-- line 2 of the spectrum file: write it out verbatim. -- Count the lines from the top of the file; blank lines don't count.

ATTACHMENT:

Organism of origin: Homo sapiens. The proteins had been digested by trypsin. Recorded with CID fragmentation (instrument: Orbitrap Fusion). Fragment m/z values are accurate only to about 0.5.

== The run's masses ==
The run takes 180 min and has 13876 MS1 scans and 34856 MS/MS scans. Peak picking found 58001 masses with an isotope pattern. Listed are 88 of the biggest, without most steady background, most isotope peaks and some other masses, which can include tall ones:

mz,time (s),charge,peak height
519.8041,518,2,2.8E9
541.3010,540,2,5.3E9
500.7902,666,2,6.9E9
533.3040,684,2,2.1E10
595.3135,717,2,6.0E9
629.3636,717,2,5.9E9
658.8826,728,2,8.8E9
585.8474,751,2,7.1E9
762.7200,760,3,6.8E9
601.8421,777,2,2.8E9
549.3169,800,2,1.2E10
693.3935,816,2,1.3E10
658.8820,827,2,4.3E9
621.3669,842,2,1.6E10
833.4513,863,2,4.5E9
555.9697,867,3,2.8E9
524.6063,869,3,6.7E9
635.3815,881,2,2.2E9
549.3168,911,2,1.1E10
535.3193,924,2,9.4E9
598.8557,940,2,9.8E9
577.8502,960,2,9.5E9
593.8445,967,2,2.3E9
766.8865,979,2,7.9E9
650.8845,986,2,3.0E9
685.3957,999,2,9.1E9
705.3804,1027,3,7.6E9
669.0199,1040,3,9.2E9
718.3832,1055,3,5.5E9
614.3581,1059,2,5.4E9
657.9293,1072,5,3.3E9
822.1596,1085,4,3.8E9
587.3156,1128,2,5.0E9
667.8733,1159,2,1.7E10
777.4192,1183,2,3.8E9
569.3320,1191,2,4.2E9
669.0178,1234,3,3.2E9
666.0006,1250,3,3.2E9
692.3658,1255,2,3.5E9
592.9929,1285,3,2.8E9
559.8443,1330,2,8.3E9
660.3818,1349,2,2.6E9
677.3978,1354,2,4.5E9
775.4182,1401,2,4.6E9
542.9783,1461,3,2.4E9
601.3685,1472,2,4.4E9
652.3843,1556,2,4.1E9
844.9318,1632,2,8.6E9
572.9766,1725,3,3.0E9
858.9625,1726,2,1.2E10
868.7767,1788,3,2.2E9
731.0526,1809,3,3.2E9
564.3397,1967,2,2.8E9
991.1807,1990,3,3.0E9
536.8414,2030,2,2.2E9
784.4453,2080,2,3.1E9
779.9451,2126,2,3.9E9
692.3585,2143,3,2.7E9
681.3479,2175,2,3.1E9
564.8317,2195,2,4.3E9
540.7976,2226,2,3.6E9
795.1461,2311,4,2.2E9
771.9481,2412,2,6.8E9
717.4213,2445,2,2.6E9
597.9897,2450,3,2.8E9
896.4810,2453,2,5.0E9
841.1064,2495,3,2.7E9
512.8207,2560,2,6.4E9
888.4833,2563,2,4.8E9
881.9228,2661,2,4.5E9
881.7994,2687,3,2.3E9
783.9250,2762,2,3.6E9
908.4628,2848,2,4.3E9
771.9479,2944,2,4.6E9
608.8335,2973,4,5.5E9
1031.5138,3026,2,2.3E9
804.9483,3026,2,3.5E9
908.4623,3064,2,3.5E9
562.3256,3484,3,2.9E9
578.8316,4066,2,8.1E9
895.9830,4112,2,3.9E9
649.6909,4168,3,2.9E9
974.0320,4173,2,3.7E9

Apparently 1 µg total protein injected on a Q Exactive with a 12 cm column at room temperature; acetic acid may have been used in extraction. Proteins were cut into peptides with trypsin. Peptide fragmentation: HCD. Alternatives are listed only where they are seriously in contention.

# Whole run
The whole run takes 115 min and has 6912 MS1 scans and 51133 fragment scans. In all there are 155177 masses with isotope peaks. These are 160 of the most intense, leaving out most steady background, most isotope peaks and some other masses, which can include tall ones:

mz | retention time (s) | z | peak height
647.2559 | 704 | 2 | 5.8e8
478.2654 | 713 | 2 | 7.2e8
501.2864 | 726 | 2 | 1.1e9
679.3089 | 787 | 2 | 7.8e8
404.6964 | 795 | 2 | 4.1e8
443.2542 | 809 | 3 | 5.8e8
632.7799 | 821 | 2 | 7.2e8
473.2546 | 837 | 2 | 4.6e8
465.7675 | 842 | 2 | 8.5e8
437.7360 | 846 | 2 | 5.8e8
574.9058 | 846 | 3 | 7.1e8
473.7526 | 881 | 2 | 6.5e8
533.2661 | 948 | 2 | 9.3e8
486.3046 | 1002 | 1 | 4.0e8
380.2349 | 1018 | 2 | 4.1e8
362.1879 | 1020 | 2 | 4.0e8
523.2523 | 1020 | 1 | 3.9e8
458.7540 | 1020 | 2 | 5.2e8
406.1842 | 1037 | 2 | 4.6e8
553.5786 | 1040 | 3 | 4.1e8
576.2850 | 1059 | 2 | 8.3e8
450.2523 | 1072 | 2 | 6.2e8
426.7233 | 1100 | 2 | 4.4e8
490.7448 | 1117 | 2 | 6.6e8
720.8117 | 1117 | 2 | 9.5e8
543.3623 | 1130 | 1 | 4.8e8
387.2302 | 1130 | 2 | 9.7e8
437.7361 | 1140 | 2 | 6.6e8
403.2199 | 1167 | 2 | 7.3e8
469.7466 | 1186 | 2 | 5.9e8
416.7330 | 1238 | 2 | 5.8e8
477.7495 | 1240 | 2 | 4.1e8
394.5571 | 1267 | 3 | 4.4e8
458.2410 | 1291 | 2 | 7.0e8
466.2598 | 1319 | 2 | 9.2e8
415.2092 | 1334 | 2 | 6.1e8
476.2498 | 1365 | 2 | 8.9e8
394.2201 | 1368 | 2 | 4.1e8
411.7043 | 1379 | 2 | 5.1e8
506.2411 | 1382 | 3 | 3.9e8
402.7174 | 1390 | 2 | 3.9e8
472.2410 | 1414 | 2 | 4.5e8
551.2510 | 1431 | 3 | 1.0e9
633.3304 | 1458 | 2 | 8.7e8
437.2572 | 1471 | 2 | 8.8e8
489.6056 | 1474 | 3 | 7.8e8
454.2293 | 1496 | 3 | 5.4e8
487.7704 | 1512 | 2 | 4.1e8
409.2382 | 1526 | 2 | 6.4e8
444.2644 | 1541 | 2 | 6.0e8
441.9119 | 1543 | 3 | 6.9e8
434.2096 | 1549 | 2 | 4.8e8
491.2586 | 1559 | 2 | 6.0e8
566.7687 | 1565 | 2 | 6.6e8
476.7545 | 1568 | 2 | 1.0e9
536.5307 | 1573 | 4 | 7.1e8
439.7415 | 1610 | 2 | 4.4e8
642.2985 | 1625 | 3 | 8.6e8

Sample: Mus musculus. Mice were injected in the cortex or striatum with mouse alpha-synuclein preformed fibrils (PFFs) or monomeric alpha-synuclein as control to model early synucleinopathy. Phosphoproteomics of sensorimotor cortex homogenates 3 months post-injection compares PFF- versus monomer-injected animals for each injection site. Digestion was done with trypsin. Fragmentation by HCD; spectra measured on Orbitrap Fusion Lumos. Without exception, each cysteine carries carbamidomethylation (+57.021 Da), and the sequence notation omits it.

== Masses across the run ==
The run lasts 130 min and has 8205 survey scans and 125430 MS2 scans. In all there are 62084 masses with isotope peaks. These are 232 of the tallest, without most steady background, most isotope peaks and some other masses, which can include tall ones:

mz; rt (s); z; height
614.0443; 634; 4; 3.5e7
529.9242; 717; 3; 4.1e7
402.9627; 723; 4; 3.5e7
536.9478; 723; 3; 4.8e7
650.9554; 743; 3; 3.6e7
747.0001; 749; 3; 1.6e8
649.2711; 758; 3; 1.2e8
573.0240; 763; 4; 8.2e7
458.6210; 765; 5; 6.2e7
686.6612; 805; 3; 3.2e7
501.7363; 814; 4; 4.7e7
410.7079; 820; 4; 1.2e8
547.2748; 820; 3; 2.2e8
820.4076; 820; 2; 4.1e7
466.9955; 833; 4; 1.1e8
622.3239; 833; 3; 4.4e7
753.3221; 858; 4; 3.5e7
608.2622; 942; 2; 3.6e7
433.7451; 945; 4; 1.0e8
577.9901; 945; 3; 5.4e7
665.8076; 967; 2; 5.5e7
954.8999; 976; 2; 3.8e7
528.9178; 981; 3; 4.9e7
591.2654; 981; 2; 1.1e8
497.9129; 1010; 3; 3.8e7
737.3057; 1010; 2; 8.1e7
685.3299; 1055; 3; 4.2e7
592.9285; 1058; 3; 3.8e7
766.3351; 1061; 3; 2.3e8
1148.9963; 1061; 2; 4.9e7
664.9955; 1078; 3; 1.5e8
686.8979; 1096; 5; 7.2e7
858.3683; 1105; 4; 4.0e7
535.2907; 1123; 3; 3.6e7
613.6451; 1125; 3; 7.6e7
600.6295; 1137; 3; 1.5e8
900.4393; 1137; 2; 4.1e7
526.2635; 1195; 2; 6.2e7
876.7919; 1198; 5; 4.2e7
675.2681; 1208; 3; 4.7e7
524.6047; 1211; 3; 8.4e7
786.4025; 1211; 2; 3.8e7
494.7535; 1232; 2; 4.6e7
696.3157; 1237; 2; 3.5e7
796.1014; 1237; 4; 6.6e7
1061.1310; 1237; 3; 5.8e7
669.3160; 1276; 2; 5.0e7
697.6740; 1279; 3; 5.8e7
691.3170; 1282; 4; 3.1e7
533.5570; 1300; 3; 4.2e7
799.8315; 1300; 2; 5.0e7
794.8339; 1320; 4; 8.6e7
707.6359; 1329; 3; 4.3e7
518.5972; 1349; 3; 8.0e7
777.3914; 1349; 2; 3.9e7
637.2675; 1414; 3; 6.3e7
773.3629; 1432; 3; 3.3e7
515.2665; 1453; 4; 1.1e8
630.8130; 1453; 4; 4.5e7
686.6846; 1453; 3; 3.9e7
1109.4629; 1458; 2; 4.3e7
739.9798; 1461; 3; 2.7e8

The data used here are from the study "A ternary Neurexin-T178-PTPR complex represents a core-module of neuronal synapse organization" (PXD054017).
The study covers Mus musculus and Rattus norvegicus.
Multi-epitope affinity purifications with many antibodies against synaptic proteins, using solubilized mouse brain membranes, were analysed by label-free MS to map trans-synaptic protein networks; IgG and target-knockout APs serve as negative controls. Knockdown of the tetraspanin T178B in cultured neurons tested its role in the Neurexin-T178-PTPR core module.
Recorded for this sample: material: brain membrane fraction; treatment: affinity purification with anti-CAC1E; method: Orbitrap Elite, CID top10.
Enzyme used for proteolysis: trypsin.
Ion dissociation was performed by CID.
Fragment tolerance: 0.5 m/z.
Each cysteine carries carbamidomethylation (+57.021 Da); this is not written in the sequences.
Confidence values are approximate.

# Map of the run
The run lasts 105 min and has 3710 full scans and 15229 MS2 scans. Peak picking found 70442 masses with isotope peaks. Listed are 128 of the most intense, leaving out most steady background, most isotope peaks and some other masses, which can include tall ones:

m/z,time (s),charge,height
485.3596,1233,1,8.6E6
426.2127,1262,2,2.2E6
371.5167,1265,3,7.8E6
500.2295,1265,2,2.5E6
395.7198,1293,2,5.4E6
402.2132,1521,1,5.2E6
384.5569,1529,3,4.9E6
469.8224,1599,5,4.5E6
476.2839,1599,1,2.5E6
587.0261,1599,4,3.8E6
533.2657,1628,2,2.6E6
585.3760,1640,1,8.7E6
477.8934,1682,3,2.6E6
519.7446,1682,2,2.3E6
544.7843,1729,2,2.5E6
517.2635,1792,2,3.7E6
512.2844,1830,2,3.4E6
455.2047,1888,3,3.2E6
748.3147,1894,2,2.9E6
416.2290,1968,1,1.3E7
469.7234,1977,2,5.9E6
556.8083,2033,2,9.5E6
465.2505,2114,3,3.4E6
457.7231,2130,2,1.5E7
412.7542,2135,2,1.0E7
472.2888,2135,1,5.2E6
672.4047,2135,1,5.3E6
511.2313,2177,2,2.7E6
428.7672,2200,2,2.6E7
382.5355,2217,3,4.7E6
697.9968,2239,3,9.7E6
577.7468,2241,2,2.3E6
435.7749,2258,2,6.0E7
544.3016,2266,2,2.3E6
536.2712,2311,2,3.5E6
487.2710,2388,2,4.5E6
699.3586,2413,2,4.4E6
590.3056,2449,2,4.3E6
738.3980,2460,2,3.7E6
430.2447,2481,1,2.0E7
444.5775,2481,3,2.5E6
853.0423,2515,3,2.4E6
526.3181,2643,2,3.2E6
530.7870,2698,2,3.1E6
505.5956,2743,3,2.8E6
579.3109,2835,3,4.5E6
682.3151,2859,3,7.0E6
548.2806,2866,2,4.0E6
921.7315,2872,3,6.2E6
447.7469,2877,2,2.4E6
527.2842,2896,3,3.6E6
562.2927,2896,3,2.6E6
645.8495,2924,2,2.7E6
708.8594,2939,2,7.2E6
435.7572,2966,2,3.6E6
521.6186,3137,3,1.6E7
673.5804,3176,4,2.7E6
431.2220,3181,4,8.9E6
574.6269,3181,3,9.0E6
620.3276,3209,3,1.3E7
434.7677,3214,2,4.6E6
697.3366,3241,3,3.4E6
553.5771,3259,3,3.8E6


== The run's masses ==